A suicide bomber targeting anti-Qaeda militiamen being paid their wages killed at least 45 people west of Baghdad on Sunday, in Iraq's deadliest single attack in more than two months.
Forty-five people were killed and 46 wounded in the 8:30 am (0530 GMT) bombing in the mainly Sunni Arab district of Radwaniyah, a former insurgent hotspot 25 kilometres (16 miles) from the capital, a defence ministry official said, updating an earlier toll.
The fighters from the Sahwa (Awakening) militia were queuing outside an army base to receive their wages when the bomber struck, a commander at the scene said.
"Hundreds of Sahwa members were gathered close to the entrance to the base," the officer told AFP, asking not to be identified.
"The suicide bomber blew himself up in the biggest group of Sahwa members. We generally let them enter the base in groups of 10 for them to get their salaries," he added.
A second officer at the scene said the attacker was a male in his 20s.
The bomber, who wore a dishdasha, or traditional long robe, was acting strangely and approached the base quickly, said an Iraqi soldier who asked not to be identified.
He added that another soldier who was wounded in the attack yelled at the bomber and fired shots in the air to try to stop him, but he exploded instead.
The bombing left traces of blood, tissue and pieces of uniform on the wall of the base, an AFP photographer reported.
Recruited from among Sunni Arab tribesmen and former insurgents, the Sahwa militia is credited with turning the tide in the war against Al-Qaeda in Iraq.
Also known as the Sons of Iraq, the group took up arms against the jihadists with US backing in late 2006 and has since been on the receiving end of repeated retaliatory attacks.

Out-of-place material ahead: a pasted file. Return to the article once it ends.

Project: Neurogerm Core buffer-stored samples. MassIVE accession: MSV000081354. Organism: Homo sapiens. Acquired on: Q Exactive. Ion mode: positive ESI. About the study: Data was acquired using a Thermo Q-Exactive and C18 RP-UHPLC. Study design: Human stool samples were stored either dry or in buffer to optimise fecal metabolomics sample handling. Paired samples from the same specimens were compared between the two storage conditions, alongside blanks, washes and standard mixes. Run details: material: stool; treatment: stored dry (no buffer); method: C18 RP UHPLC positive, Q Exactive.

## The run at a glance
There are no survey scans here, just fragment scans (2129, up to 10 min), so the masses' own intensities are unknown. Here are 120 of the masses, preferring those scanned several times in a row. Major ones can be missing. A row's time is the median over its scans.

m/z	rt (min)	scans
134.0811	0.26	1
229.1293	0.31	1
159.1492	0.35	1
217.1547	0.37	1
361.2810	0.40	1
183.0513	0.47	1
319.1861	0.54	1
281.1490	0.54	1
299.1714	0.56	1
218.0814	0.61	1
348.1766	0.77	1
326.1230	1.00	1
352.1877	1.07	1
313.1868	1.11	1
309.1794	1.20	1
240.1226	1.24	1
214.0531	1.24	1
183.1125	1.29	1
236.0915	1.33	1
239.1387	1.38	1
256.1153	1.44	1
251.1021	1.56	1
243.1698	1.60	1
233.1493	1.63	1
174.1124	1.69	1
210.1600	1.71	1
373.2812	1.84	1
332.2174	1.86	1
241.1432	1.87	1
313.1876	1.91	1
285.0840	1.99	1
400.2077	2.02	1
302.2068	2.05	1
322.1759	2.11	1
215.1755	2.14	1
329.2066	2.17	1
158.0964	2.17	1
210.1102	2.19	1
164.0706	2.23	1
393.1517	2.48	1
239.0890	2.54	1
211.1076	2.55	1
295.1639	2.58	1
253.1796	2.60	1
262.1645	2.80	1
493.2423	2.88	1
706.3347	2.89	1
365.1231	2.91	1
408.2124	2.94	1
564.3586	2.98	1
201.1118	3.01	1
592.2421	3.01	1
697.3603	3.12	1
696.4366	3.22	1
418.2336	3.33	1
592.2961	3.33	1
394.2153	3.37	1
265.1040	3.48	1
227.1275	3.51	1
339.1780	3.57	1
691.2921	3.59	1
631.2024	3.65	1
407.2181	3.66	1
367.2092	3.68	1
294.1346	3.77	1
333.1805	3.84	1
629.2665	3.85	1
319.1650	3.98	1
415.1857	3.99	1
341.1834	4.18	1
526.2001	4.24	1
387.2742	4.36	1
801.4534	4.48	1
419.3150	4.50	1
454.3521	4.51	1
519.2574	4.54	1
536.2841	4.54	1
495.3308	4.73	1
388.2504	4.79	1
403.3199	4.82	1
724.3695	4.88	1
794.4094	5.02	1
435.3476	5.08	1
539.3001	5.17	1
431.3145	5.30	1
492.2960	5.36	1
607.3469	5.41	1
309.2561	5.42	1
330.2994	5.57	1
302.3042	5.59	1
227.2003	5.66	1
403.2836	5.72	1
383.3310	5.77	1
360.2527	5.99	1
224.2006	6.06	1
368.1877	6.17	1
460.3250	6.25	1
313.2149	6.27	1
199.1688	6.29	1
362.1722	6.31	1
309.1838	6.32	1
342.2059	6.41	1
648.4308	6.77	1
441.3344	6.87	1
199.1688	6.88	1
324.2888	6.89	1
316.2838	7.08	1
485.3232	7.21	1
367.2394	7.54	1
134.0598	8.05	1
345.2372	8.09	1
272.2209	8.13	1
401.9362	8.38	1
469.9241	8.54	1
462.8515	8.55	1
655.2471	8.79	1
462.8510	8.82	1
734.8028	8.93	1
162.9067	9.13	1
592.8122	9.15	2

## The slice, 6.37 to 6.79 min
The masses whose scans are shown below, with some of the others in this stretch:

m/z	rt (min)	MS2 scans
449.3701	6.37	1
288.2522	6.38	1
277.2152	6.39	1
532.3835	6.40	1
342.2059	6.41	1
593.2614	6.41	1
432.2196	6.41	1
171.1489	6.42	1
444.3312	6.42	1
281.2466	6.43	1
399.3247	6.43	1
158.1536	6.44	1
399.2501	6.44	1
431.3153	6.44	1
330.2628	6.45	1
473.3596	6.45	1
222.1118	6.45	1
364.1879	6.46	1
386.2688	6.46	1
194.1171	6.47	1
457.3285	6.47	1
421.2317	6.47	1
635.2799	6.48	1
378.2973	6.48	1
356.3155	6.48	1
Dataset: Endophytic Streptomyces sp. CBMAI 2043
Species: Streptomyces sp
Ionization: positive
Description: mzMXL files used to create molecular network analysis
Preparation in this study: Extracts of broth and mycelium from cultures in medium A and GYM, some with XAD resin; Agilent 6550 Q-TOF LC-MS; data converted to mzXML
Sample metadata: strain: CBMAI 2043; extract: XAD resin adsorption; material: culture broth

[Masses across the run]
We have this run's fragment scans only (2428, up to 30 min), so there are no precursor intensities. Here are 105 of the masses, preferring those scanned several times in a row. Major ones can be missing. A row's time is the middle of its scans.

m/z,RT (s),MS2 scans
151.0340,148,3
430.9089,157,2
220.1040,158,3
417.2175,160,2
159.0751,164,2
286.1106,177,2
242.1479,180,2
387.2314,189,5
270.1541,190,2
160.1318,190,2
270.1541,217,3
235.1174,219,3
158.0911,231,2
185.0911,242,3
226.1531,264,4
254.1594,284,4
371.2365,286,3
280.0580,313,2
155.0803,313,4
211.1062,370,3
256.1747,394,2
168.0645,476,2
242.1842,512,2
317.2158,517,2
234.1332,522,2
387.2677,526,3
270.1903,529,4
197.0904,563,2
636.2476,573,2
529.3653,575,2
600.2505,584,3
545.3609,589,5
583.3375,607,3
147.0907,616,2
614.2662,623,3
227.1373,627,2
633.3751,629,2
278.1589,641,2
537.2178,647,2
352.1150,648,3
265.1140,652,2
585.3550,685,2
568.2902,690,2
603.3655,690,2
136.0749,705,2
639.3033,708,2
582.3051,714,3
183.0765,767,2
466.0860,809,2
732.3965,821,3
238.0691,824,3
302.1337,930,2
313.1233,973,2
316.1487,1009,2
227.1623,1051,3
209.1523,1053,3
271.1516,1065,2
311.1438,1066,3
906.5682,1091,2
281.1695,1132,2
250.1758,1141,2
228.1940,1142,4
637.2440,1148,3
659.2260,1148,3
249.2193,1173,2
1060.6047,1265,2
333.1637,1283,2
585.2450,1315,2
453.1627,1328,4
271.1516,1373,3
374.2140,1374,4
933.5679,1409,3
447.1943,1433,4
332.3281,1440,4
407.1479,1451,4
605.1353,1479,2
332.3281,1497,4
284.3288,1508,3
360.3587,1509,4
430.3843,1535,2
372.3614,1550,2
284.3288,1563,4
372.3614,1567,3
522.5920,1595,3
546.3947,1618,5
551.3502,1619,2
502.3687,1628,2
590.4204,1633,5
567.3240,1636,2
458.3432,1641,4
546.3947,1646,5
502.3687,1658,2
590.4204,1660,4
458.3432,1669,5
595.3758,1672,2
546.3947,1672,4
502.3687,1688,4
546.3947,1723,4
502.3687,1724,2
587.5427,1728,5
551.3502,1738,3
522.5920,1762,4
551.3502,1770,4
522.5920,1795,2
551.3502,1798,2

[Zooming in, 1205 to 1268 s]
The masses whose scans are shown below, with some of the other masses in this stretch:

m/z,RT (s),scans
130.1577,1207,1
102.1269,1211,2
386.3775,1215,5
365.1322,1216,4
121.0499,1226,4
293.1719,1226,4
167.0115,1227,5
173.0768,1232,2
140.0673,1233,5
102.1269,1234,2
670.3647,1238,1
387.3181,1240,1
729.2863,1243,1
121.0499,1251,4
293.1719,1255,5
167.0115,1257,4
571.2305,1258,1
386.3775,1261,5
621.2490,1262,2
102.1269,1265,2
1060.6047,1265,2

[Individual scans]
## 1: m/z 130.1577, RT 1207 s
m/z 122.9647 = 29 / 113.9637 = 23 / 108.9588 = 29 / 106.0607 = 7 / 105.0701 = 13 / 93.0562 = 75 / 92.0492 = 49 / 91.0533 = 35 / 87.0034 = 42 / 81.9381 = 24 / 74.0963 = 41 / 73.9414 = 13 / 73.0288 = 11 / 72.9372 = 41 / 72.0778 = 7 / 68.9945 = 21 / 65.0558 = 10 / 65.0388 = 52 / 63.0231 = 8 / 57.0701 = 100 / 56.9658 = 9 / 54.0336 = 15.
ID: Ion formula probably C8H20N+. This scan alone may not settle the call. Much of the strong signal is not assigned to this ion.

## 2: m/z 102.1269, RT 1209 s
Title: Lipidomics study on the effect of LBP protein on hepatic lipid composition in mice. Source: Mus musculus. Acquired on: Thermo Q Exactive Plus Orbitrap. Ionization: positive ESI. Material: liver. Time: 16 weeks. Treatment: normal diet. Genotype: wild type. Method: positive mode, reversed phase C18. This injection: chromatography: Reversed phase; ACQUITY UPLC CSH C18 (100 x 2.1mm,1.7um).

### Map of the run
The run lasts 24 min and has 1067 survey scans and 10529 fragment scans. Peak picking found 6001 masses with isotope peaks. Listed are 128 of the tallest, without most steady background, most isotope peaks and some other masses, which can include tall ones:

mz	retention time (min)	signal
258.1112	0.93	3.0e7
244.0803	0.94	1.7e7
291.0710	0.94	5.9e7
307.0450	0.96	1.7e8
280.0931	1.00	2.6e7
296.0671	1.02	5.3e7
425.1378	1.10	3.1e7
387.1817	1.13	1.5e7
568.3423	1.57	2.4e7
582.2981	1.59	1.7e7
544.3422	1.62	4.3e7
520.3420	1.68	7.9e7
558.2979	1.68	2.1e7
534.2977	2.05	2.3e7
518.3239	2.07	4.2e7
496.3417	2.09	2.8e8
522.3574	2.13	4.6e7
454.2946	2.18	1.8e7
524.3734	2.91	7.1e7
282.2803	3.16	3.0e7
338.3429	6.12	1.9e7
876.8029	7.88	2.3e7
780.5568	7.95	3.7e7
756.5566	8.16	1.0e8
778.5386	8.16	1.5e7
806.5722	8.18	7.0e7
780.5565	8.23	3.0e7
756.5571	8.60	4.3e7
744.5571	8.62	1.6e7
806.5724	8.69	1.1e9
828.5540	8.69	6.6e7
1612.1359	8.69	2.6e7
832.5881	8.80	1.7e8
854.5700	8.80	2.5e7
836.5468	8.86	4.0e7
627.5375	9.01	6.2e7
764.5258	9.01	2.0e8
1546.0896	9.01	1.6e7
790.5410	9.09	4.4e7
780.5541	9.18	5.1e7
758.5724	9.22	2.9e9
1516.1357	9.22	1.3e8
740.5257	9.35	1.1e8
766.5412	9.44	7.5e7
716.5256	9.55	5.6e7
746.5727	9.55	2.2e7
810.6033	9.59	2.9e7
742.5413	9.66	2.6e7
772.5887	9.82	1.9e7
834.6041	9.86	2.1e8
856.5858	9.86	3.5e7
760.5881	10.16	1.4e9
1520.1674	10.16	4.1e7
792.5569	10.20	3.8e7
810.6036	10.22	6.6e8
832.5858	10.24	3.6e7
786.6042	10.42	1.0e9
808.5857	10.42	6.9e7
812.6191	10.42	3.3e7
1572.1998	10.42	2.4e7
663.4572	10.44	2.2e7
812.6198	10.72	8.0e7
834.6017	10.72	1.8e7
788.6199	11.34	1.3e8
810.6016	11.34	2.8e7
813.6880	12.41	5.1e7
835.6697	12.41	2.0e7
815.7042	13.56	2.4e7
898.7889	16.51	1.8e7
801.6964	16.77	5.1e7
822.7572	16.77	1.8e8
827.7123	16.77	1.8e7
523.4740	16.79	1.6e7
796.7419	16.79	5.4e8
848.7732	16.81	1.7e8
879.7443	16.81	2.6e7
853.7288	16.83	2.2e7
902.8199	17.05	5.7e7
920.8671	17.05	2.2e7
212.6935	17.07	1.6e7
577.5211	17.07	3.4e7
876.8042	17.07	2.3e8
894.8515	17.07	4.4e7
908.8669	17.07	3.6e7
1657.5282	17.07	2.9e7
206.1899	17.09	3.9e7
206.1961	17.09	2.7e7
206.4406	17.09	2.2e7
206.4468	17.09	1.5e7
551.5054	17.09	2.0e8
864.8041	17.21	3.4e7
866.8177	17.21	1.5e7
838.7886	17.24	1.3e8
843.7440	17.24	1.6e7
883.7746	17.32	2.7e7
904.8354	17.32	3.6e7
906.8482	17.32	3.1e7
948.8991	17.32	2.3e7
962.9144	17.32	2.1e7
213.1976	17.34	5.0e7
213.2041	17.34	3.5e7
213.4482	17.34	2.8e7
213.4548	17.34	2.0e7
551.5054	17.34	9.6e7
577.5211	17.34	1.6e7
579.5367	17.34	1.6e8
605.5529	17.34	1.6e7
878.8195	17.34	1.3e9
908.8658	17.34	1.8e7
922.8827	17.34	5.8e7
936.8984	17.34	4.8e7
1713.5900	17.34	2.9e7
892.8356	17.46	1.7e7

A second suicide bombing targeted the militia on Sunday in the town of Al-Qaim close to the Syrian border, police said.
The bomber blew himself up in a Sahwa office in the town, killing two militiamen and a policeman, and wounding six other people.
Control of the Sahwa passed to Iraqi authorities in October 2008, and their wages -- said to have been cut from 300 dollars under US leadership to 100 dollars -- have been paid, often late, by the Shiite-led government.
Baghdad has promised to incorporate 20 percent of the Sahwa into the police and military and to find civil service jobs for many of the rest, but the process has been slow and is fraught with risks.
In the past six months, many Sahwa fighters and members of their families have been killed in revenge attacks.
The former rebels and tribesmen fret that they are not only in the firing line for Al-Qaeda but also viewed with suspicion by the Shiite-led central government.
The bombing in Radwaniyah was the deadliest to hit Iraq since May 10 when three car bombs at a factory in Hilla, south of Baghdad, followed by a fourth targeting emergency workers, killed 53 people.
In a third attack on Sunday, a magnetic bomb placed on a civilian vehicle killed one person and wounded three in Ur, a mixed neighbourhood of east Baghdad, the interior ministry said.
US and Iraqi officials have warned of the dangers of an upsurge of violence if negotiations on forming a new governing coalition continue to drag on, giving insurgent groups an opportunity to further destabilise the country.
More than four months after a March 7 general election which gave no single bloc an overall parliamentary majority, the two lists which won most seats are still bickering over who should be the next prime minister.
There are currently 74,000 US soldiers in Iraq but this number will fall to 50,000 by August 31 as the combat troops withdraw, leaving a 50,000-strong training and advisory force behind which is due to pull out by December 2011.
US Vice President Joe Biden told ABC's "This Week" on Sunday that the United States remains on track for its drawdown despite the political stalemate in Baghdad.